Culminating in Strong Majoritarian Beliefs
Public anxieties could emerge and be stoked by rhetoric, culminating in strong majoritar- ian beliefs in the incompatibility of some groups who are believed to tend to “change and corrupt the national spirit.” Attempts to stress and normal- ize hyphenated double identities as family stories did become particularly troubling during World War I, when national loyalty had to be reinforced and seemed to demand “pitching one’s old mother out of the door.” Hence the fast-track abandonment of the hyphens in Americanization campaigns, the Ford Motor Company Melting Pot rituals, and the slogans promis- ing “Americans All!” Yet the more melting-pot catalogs listed the hetero- geneous pasts with the intention of making sure that they would be left behind, the more these differing pasts could also be reclaimed now that they had been named.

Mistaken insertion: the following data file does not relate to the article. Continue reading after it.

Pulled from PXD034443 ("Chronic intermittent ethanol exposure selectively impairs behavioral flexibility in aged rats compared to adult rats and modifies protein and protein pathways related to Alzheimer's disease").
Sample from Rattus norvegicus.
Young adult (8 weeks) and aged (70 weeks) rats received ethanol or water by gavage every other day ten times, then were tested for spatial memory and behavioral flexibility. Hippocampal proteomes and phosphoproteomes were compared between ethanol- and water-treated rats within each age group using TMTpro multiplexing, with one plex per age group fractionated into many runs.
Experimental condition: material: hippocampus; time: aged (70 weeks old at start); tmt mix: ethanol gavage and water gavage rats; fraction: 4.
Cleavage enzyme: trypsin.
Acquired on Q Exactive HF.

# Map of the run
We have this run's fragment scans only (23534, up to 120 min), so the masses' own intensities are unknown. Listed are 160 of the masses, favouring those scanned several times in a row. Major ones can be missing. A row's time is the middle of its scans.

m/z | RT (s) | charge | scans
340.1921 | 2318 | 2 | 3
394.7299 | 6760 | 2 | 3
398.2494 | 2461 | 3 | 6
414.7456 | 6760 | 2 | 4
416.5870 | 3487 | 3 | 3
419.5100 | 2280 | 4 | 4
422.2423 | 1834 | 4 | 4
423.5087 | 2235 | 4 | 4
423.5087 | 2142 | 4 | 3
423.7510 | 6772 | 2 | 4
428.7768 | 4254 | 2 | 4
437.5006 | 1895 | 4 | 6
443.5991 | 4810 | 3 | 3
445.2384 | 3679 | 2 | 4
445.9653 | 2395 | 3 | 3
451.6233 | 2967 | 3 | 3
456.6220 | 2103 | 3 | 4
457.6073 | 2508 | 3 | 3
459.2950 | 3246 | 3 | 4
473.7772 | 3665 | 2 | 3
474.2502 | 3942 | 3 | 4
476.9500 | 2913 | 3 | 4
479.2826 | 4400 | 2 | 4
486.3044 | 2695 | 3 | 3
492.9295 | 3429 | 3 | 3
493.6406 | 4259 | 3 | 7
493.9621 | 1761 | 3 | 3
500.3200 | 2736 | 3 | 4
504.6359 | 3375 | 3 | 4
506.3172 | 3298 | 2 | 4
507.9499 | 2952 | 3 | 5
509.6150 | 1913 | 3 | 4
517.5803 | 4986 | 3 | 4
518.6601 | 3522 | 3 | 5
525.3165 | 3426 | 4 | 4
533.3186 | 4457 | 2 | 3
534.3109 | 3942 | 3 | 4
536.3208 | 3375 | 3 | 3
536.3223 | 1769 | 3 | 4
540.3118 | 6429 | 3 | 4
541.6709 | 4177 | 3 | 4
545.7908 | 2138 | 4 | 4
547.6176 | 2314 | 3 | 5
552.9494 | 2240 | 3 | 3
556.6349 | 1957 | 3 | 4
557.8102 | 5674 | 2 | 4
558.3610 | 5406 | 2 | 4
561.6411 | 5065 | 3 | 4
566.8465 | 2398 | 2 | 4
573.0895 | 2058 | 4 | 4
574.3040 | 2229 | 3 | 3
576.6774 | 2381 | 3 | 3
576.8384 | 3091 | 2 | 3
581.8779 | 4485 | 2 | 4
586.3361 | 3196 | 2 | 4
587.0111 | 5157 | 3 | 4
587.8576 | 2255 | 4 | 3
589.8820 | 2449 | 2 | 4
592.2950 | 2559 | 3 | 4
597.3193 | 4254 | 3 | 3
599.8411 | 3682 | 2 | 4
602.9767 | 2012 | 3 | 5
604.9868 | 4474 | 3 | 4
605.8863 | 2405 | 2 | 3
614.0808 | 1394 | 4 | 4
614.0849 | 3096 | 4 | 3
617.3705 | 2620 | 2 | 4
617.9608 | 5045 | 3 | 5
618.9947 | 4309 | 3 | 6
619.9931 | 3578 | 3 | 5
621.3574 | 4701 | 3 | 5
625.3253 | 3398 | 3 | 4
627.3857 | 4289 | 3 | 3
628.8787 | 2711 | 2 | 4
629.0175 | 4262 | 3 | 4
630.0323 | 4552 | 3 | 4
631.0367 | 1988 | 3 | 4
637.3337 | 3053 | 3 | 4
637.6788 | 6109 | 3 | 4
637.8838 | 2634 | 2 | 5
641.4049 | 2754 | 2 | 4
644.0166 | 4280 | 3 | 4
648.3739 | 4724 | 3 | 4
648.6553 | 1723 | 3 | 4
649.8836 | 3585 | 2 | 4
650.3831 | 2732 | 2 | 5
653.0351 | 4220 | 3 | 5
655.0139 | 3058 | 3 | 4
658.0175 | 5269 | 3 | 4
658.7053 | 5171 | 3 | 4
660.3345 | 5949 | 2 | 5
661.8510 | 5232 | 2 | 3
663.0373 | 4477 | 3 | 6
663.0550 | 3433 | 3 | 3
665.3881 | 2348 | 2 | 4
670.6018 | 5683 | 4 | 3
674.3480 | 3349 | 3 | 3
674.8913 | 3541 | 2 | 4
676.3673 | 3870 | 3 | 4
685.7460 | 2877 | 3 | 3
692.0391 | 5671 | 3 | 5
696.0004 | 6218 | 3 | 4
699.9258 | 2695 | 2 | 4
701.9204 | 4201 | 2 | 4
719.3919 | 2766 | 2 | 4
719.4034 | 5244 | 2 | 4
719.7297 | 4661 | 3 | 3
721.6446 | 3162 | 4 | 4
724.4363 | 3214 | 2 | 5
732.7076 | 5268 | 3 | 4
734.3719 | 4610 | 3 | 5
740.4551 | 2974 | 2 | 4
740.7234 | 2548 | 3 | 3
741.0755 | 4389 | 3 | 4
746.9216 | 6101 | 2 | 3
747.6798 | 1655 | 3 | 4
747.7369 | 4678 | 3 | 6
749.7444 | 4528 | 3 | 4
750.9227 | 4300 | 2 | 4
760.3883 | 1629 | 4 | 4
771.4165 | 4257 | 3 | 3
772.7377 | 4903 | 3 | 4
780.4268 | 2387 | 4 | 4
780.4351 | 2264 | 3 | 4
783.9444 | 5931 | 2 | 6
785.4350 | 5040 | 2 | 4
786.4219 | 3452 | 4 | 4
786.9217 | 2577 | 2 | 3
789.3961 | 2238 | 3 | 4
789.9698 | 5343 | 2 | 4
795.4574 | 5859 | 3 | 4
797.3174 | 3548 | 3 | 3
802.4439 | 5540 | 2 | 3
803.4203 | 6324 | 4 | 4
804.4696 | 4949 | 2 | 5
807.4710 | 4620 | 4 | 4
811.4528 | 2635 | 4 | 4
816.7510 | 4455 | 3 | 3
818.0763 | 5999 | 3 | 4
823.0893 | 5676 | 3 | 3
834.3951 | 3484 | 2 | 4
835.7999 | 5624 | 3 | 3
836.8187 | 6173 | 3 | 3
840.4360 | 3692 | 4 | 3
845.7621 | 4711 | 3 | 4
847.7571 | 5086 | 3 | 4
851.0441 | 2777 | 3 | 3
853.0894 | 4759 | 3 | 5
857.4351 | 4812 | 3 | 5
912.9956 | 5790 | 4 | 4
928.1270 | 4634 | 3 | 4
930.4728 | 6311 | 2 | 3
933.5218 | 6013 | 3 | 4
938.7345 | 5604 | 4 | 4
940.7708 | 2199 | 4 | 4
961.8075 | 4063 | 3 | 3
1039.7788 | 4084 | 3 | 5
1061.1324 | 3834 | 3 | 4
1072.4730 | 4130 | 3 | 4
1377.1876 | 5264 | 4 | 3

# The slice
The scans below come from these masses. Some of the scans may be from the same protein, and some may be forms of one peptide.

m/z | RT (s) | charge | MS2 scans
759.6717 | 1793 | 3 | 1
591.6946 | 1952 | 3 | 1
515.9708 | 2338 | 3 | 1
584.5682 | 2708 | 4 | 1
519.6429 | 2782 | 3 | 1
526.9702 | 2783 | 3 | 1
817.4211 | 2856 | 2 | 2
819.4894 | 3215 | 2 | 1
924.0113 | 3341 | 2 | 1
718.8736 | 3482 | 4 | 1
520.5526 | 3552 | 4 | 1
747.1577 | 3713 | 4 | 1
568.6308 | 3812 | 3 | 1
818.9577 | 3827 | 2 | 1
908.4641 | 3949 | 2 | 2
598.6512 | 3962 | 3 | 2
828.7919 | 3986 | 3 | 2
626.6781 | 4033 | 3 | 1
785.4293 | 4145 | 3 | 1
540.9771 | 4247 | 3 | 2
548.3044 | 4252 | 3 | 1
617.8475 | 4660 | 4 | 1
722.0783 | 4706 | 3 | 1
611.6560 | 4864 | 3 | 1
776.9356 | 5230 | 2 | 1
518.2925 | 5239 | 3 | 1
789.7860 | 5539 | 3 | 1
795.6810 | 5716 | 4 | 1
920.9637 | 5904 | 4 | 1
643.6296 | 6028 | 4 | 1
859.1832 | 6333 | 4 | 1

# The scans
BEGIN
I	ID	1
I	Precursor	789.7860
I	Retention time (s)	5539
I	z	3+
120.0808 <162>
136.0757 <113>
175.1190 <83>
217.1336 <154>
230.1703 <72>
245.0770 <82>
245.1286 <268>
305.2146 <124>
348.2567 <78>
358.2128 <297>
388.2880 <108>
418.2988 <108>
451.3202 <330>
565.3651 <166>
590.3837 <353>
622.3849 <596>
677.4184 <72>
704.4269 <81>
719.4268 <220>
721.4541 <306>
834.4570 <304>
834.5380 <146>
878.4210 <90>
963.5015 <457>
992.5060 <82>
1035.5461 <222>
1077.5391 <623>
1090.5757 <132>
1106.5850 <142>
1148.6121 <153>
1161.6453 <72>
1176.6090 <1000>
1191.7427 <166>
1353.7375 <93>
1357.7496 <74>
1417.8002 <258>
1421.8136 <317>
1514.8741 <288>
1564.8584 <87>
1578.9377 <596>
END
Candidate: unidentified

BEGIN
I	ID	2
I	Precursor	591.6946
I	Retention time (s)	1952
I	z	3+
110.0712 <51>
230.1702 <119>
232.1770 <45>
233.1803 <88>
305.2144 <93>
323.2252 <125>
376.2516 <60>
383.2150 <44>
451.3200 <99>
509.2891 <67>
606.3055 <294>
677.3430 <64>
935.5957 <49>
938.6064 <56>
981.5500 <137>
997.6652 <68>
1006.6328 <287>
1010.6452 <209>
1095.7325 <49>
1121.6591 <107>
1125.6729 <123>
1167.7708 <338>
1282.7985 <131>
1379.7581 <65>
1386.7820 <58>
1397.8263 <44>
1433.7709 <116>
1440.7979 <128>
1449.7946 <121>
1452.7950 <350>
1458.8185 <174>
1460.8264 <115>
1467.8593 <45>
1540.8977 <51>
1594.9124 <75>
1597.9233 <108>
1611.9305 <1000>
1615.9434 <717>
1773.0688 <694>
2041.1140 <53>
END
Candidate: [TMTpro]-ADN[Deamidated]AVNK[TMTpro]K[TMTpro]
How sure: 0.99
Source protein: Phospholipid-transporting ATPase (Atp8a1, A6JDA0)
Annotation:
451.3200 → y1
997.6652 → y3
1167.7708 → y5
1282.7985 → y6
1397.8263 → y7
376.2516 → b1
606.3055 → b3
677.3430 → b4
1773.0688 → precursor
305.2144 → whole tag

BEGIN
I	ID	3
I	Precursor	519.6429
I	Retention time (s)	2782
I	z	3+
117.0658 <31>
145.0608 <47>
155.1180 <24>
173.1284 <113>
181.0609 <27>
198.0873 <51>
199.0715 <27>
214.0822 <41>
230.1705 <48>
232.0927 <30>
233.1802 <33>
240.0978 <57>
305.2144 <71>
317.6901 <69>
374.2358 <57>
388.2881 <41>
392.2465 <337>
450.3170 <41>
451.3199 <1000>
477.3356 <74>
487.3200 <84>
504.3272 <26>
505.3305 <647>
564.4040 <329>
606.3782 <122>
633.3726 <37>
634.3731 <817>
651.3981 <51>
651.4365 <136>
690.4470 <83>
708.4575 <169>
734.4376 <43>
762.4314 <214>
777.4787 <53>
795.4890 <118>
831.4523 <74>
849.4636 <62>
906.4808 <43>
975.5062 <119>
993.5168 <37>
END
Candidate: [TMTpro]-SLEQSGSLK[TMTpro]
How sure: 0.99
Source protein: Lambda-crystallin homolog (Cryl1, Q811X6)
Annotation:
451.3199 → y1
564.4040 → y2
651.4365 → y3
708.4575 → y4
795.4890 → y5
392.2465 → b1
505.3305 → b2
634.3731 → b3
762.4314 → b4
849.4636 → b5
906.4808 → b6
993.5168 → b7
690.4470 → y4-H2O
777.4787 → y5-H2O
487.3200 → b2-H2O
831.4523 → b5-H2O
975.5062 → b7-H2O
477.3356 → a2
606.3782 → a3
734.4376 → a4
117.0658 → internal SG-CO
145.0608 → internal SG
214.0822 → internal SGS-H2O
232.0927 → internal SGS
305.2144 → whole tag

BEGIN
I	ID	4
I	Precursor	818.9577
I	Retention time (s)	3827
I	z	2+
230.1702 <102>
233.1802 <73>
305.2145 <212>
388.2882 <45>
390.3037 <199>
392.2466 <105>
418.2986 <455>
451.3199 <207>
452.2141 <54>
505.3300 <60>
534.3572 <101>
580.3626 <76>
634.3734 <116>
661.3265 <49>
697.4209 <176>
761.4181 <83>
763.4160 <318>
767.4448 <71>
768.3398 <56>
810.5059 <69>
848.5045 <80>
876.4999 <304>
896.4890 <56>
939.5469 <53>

It is thus telling that Randolph Bourne’s utopian-cosmopolitan notion of a “Transnational America” as well as Horace Kallen’s concept of cultural pluralism emerged in opposition to the wartime assimilation project of the Americanizers. Bourne thought Americanization would lead to the dominance of vapid, lowest-common-denominator popular culture of cheap magazines and movies and eradicate the country’s vibrant cultural- linguistic diversity. Kallen believed that assimilation was a violation of the democracy of ethnic groups that a country like Switzerland realized more fully than melting-pot America, for assimilationists fail to recognize that “men cannot change their grandfathers.”22 As Philip Gleason showed, this belief in the immutability of ethnoracial origins was a feature that early pluralist thinking shared with that of racists, and neither believed in assim- ilation. Did pluralists, to use Kwame Anthony Appiah’s formulation, sim- ply “replace one ethnocentrism with many”?23 The complex and somewhat surprising story of the origins of cultural pluralism is the subject of the fourth essay, “A Critique of Pure Pluralism.”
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12 • Werner Sollors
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